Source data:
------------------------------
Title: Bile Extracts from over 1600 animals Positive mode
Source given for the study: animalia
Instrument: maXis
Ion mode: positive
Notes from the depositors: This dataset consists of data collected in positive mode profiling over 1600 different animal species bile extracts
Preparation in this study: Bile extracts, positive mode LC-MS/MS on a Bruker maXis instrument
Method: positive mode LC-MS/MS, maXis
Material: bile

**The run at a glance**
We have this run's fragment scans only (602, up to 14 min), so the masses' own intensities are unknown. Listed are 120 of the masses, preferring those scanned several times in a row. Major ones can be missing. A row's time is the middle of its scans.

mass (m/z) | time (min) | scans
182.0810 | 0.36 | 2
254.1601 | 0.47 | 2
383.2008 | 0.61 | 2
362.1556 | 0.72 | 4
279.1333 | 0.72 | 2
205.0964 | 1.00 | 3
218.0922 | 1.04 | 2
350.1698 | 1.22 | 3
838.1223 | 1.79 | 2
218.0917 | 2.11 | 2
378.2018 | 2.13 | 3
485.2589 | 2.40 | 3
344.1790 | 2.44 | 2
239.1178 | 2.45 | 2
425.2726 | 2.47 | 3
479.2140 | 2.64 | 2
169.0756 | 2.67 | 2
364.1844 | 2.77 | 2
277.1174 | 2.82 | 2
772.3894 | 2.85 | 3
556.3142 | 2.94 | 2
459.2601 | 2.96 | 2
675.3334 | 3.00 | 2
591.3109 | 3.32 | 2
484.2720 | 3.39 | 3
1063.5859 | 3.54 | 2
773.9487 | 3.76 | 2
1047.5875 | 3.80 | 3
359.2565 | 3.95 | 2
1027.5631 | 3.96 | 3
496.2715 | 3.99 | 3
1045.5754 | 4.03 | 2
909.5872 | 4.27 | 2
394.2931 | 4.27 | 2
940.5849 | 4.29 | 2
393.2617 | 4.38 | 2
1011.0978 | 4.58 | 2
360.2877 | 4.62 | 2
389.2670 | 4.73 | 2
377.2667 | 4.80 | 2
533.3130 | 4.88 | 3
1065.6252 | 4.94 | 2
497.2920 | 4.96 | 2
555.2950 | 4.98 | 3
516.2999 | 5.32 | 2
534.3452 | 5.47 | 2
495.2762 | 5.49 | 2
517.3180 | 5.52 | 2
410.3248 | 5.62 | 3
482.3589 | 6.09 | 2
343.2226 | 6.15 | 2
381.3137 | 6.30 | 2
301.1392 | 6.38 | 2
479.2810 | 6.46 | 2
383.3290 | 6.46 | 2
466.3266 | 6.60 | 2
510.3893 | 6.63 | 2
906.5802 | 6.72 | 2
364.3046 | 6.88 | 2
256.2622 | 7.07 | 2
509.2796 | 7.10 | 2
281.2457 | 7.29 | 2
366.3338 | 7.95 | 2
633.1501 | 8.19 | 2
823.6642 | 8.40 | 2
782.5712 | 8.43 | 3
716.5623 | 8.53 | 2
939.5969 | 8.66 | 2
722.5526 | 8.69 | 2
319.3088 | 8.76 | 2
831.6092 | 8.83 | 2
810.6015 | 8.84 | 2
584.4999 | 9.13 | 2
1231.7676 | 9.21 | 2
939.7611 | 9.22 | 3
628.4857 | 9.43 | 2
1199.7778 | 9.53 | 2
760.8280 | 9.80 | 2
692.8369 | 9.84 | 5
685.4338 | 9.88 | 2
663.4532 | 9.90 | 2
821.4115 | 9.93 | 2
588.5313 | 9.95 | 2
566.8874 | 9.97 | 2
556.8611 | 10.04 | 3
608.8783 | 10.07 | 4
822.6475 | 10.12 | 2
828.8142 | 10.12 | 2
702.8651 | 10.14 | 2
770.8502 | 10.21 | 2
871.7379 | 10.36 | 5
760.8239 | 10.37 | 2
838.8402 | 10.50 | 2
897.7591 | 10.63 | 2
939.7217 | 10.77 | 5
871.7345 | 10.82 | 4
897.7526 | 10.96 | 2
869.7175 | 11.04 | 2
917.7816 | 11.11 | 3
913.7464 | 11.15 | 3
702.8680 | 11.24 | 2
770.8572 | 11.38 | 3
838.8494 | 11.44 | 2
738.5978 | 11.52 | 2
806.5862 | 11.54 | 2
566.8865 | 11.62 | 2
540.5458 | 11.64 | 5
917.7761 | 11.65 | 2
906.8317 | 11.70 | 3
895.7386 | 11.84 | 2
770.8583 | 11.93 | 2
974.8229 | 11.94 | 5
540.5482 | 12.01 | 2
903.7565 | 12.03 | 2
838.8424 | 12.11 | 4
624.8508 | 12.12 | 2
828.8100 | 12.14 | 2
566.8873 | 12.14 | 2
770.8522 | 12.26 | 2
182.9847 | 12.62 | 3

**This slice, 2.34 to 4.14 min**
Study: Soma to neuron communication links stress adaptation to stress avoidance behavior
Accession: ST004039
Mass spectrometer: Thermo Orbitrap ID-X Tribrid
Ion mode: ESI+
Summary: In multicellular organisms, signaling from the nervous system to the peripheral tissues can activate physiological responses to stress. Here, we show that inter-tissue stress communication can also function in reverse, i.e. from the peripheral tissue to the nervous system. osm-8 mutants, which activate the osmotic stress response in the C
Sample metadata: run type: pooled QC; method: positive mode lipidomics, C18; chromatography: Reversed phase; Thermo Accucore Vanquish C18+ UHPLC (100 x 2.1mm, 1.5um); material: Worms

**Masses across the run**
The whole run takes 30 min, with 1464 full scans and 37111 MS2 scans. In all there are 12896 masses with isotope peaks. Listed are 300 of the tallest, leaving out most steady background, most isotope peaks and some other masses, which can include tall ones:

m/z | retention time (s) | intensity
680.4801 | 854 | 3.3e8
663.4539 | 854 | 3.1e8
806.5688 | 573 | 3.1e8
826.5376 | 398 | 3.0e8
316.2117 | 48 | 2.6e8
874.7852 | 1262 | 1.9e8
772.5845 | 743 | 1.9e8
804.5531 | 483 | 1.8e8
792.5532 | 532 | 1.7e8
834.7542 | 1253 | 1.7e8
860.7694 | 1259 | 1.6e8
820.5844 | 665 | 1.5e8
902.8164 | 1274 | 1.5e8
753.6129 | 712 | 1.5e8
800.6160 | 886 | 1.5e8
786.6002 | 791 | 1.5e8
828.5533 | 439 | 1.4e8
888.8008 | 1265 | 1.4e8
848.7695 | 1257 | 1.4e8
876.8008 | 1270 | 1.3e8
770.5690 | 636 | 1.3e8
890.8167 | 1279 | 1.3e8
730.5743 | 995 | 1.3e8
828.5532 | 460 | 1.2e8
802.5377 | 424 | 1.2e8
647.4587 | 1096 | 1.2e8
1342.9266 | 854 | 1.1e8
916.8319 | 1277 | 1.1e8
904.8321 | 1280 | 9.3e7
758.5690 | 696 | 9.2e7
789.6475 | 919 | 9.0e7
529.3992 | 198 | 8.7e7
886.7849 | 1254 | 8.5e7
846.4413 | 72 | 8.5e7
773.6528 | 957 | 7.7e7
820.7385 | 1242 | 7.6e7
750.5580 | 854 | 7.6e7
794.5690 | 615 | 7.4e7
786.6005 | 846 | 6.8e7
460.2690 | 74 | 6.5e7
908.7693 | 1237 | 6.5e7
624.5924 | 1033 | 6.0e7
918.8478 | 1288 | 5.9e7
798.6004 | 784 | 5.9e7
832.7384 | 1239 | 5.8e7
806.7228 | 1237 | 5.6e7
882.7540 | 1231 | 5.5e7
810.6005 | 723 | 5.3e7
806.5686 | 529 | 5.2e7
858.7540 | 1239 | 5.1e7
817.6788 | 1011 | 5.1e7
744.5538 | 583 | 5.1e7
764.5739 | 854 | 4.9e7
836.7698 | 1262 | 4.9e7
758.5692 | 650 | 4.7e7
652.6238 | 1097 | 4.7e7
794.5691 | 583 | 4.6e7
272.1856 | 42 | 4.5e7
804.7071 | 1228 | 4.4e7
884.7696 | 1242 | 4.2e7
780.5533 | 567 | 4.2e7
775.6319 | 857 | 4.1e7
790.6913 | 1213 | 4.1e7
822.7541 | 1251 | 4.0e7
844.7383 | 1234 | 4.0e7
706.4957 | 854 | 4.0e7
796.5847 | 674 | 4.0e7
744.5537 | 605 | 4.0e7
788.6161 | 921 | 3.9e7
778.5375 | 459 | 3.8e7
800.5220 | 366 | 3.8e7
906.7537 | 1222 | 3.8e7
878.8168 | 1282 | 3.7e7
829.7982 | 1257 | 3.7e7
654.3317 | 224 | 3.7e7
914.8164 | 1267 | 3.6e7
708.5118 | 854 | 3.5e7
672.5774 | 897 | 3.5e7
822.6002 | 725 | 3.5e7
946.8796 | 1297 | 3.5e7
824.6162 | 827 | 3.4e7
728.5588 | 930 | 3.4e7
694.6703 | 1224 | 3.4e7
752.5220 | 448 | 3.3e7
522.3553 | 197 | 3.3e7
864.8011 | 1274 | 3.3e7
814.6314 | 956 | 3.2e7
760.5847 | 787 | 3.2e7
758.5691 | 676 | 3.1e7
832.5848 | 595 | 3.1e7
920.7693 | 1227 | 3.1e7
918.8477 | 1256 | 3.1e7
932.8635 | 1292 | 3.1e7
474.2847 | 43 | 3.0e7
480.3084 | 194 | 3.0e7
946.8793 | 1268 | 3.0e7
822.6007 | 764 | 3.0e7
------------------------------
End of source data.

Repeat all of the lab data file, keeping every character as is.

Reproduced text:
Title: Bile Extracts from over 1600 animals Positive mode
Source given for the study: animalia
Instrument: maXis
Ion mode: positive
Notes from the depositors: This dataset consists of data collected in positive mode profiling over 1600 different animal species bile extracts
Preparation in this study: Bile extracts, positive mode LC-MS/MS on a Bruker maXis instrument
Method: positive mode LC-MS/MS, maXis
Material: bile

**The run at a glance**
We have this run's fragment scans only (602, up to 14 min), so the masses' own intensities are unknown. Listed are 120 of the masses, preferring those scanned several times in a row. Major ones can be missing. A row's time is the middle of its scans.

mass (m/z) | time (min) | scans
182.0810 | 0.36 | 2
254.1601 | 0.47 | 2
383.2008 | 0.61 | 2
362.1556 | 0.72 | 4
279.1333 | 0.72 | 2
205.0964 | 1.00 | 3
218.0922 | 1.04 | 2
350.1698 | 1.22 | 3
838.1223 | 1.79 | 2
218.0917 | 2.11 | 2
378.2018 | 2.13 | 3
485.2589 | 2.40 | 3
344.1790 | 2.44 | 2
239.1178 | 2.45 | 2
425.2726 | 2.47 | 3
479.2140 | 2.64 | 2
169.0756 | 2.67 | 2
364.1844 | 2.77 | 2
277.1174 | 2.82 | 2
772.3894 | 2.85 | 3
556.3142 | 2.94 | 2
459.2601 | 2.96 | 2
675.3334 | 3.00 | 2
591.3109 | 3.32 | 2
484.2720 | 3.39 | 3
1063.5859 | 3.54 | 2
773.9487 | 3.76 | 2
1047.5875 | 3.80 | 3
359.2565 | 3.95 | 2
1027.5631 | 3.96 | 3
496.2715 | 3.99 | 3
1045.5754 | 4.03 | 2
909.5872 | 4.27 | 2
394.2931 | 4.27 | 2
940.5849 | 4.29 | 2
393.2617 | 4.38 | 2
1011.0978 | 4.58 | 2
360.2877 | 4.62 | 2
389.2670 | 4.73 | 2
377.2667 | 4.80 | 2
533.3130 | 4.88 | 3
1065.6252 | 4.94 | 2
497.2920 | 4.96 | 2
555.2950 | 4.98 | 3
516.2999 | 5.32 | 2
534.3452 | 5.47 | 2
495.2762 | 5.49 | 2
517.3180 | 5.52 | 2
410.3248 | 5.62 | 3
482.3589 | 6.09 | 2
343.2226 | 6.15 | 2
381.3137 | 6.30 | 2
301.1392 | 6.38 | 2
479.2810 | 6.46 | 2
383.3290 | 6.46 | 2
466.3266 | 6.60 | 2
510.3893 | 6.63 | 2
906.5802 | 6.72 | 2
364.3046 | 6.88 | 2
256.2622 | 7.07 | 2
509.2796 | 7.10 | 2
281.2457 | 7.29 | 2
366.3338 | 7.95 | 2
633.1501 | 8.19 | 2
823.6642 | 8.40 | 2
782.5712 | 8.43 | 3
716.5623 | 8.53 | 2
939.5969 | 8.66 | 2
722.5526 | 8.69 | 2
319.3088 | 8.76 | 2
831.6092 | 8.83 | 2
810.6015 | 8.84 | 2
584.4999 | 9.13 | 2
1231.7676 | 9.21 | 2
939.7611 | 9.22 | 3
628.4857 | 9.43 | 2
1199.7778 | 9.53 | 2
760.8280 | 9.80 | 2
692.8369 | 9.84 | 5
685.4338 | 9.88 | 2
663.4532 | 9.90 | 2
821.4115 | 9.93 | 2
588.5313 | 9.95 | 2
566.8874 | 9.97 | 2
556.8611 | 10.04 | 3
608.8783 | 10.07 | 4
822.6475 | 10.12 | 2
828.8142 | 10.12 | 2
702.8651 | 10.14 | 2
770.8502 | 10.21 | 2
871.7379 | 10.36 | 5
760.8239 | 10.37 | 2
838.8402 | 10.50 | 2
897.7591 | 10.63 | 2
939.7217 | 10.77 | 5
871.7345 | 10.82 | 4
897.7526 | 10.96 | 2
869.7175 | 11.04 | 2
917.7816 | 11.11 | 3
913.7464 | 11.15 | 3
702.8680 | 11.24 | 2
770.8572 | 11.38 | 3
838.8494 | 11.44 | 2
738.5978 | 11.52 | 2
806.5862 | 11.54 | 2
566.8865 | 11.62 | 2
540.5458 | 11.64 | 5
917.7761 | 11.65 | 2
906.8317 | 11.70 | 3
895.7386 | 11.84 | 2
770.8583 | 11.93 | 2
974.8229 | 11.94 | 5
540.5482 | 12.01 | 2
903.7565 | 12.03 | 2
838.8424 | 12.11 | 4
624.8508 | 12.12 | 2
828.8100 | 12.14 | 2
566.8873 | 12.14 | 2
770.8522 | 12.26 | 2
182.9847 | 12.62 | 3

**This slice, 2.34 to 4.14 min**
Study: Soma to neuron communication links stress adaptation to stress avoidance behavior
Accession: ST004039
Mass spectrometer: Thermo Orbitrap ID-X Tribrid
Ion mode: ESI+
Summary: In multicellular organisms, signaling from the nervous system to the peripheral tissues can activate physiological responses to stress. Here, we show that inter-tissue stress communication can also function in reverse, i.e. from the peripheral tissue to the nervous system. osm-8 mutants, which activate the osmotic stress response in the C
Sample metadata: run type: pooled QC; method: positive mode lipidomics, C18; chromatography: Reversed phase; Thermo Accucore Vanquish C18+ UHPLC (100 x 2.1mm, 1.5um); material: Worms

**Masses across the run**
The whole run takes 30 min, with 1464 full scans and 37111 MS2 scans. In all there are 12896 masses with isotope peaks. Listed are 300 of the tallest, leaving out most steady background, most isotope peaks and some other masses, which can include tall ones:

m/z | retention time (s) | intensity
680.4801 | 854 | 3.3e8
663.4539 | 854 | 3.1e8
806.5688 | 573 | 3.1e8
826.5376 | 398 | 3.0e8
316.2117 | 48 | 2.6e8
874.7852 | 1262 | 1.9e8
772.5845 | 743 | 1.9e8
804.5531 | 483 | 1.8e8
792.5532 | 532 | 1.7e8
834.7542 | 1253 | 1.7e8
860.7694 | 1259 | 1.6e8
820.5844 | 665 | 1.5e8
902.8164 | 1274 | 1.5e8
753.6129 | 712 | 1.5e8
800.6160 | 886 | 1.5e8
786.6002 | 791 | 1.5e8
828.5533 | 439 | 1.4e8
888.8008 | 1265 | 1.4e8
848.7695 | 1257 | 1.4e8
876.8008 | 1270 | 1.3e8
770.5690 | 636 | 1.3e8
890.8167 | 1279 | 1.3e8
730.5743 | 995 | 1.3e8
828.5532 | 460 | 1.2e8
802.5377 | 424 | 1.2e8
647.4587 | 1096 | 1.2e8
1342.9266 | 854 | 1.1e8
916.8319 | 1277 | 1.1e8
904.8321 | 1280 | 9.3e7
758.5690 | 696 | 9.2e7
789.6475 | 919 | 9.0e7
529.3992 | 198 | 8.7e7
886.7849 | 1254 | 8.5e7
846.4413 | 72 | 8.5e7
773.6528 | 957 | 7.7e7
820.7385 | 1242 | 7.6e7
750.5580 | 854 | 7.6e7
794.5690 | 615 | 7.4e7
786.6005 | 846 | 6.8e7
460.2690 | 74 | 6.5e7
908.7693 | 1237 | 6.5e7
624.5924 | 1033 | 6.0e7
918.8478 | 1288 | 5.9e7
798.6004 | 784 | 5.9e7
832.7384 | 1239 | 5.8e7
806.7228 | 1237 | 5.6e7
882.7540 | 1231 | 5.5e7
810.6005 | 723 | 5.3e7
806.5686 | 529 | 5.2e7
858.7540 | 1239 | 5.1e7
817.6788 | 1011 | 5.1e7
744.5538 | 583 | 5.1e7
764.5739 | 854 | 4.9e7
836.7698 | 1262 | 4.9e7
758.5692 | 650 | 4.7e7
652.6238 | 1097 | 4.7e7
794.5691 | 583 | 4.6e7
272.1856 | 42 | 4.5e7
804.7071 | 1228 | 4.4e7
884.7696 | 1242 | 4.2e7
780.5533 | 567 | 4.2e7
775.6319 | 857 | 4.1e7
790.6913 | 1213 | 4.1e7
822.7541 | 1251 | 4.0e7
844.7383 | 1234 | 4.0e7
706.4957 | 854 | 4.0e7
796.5847 | 674 | 4.0e7
744.5537 | 605 | 4.0e7
788.6161 | 921 | 3.9e7
778.5375 | 459 | 3.8e7
800.5220 | 366 | 3.8e7
906.7537 | 1222 | 3.8e7
878.8168 | 1282 | 3.7e7
829.7982 | 1257 | 3.7e7
654.3317 | 224 | 3.7e7
914.8164 | 1267 | 3.6e7
708.5118 | 854 | 3.5e7
672.5774 | 897 | 3.5e7
822.6002 | 725 | 3.5e7
946.8796 | 1297 | 3.5e7
824.6162 | 827 | 3.4e7
728.5588 | 930 | 3.4e7
694.6703 | 1224 | 3.4e7
752.5220 | 448 | 3.3e7
522.3553 | 197 | 3.3e7
864.8011 | 1274 | 3.3e7
814.6314 | 956 | 3.2e7
760.5847 | 787 | 3.2e7
758.5691 | 676 | 3.1e7
832.5848 | 595 | 3.1e7
920.7693 | 1227 | 3.1e7
918.8477 | 1256 | 3.1e7
932.8635 | 1292 | 3.1e7
474.2847 | 43 | 3.0e7
480.3084 | 194 | 3.0e7
946.8793 | 1268 | 3.0e7
822.6007 | 764 | 3.0e7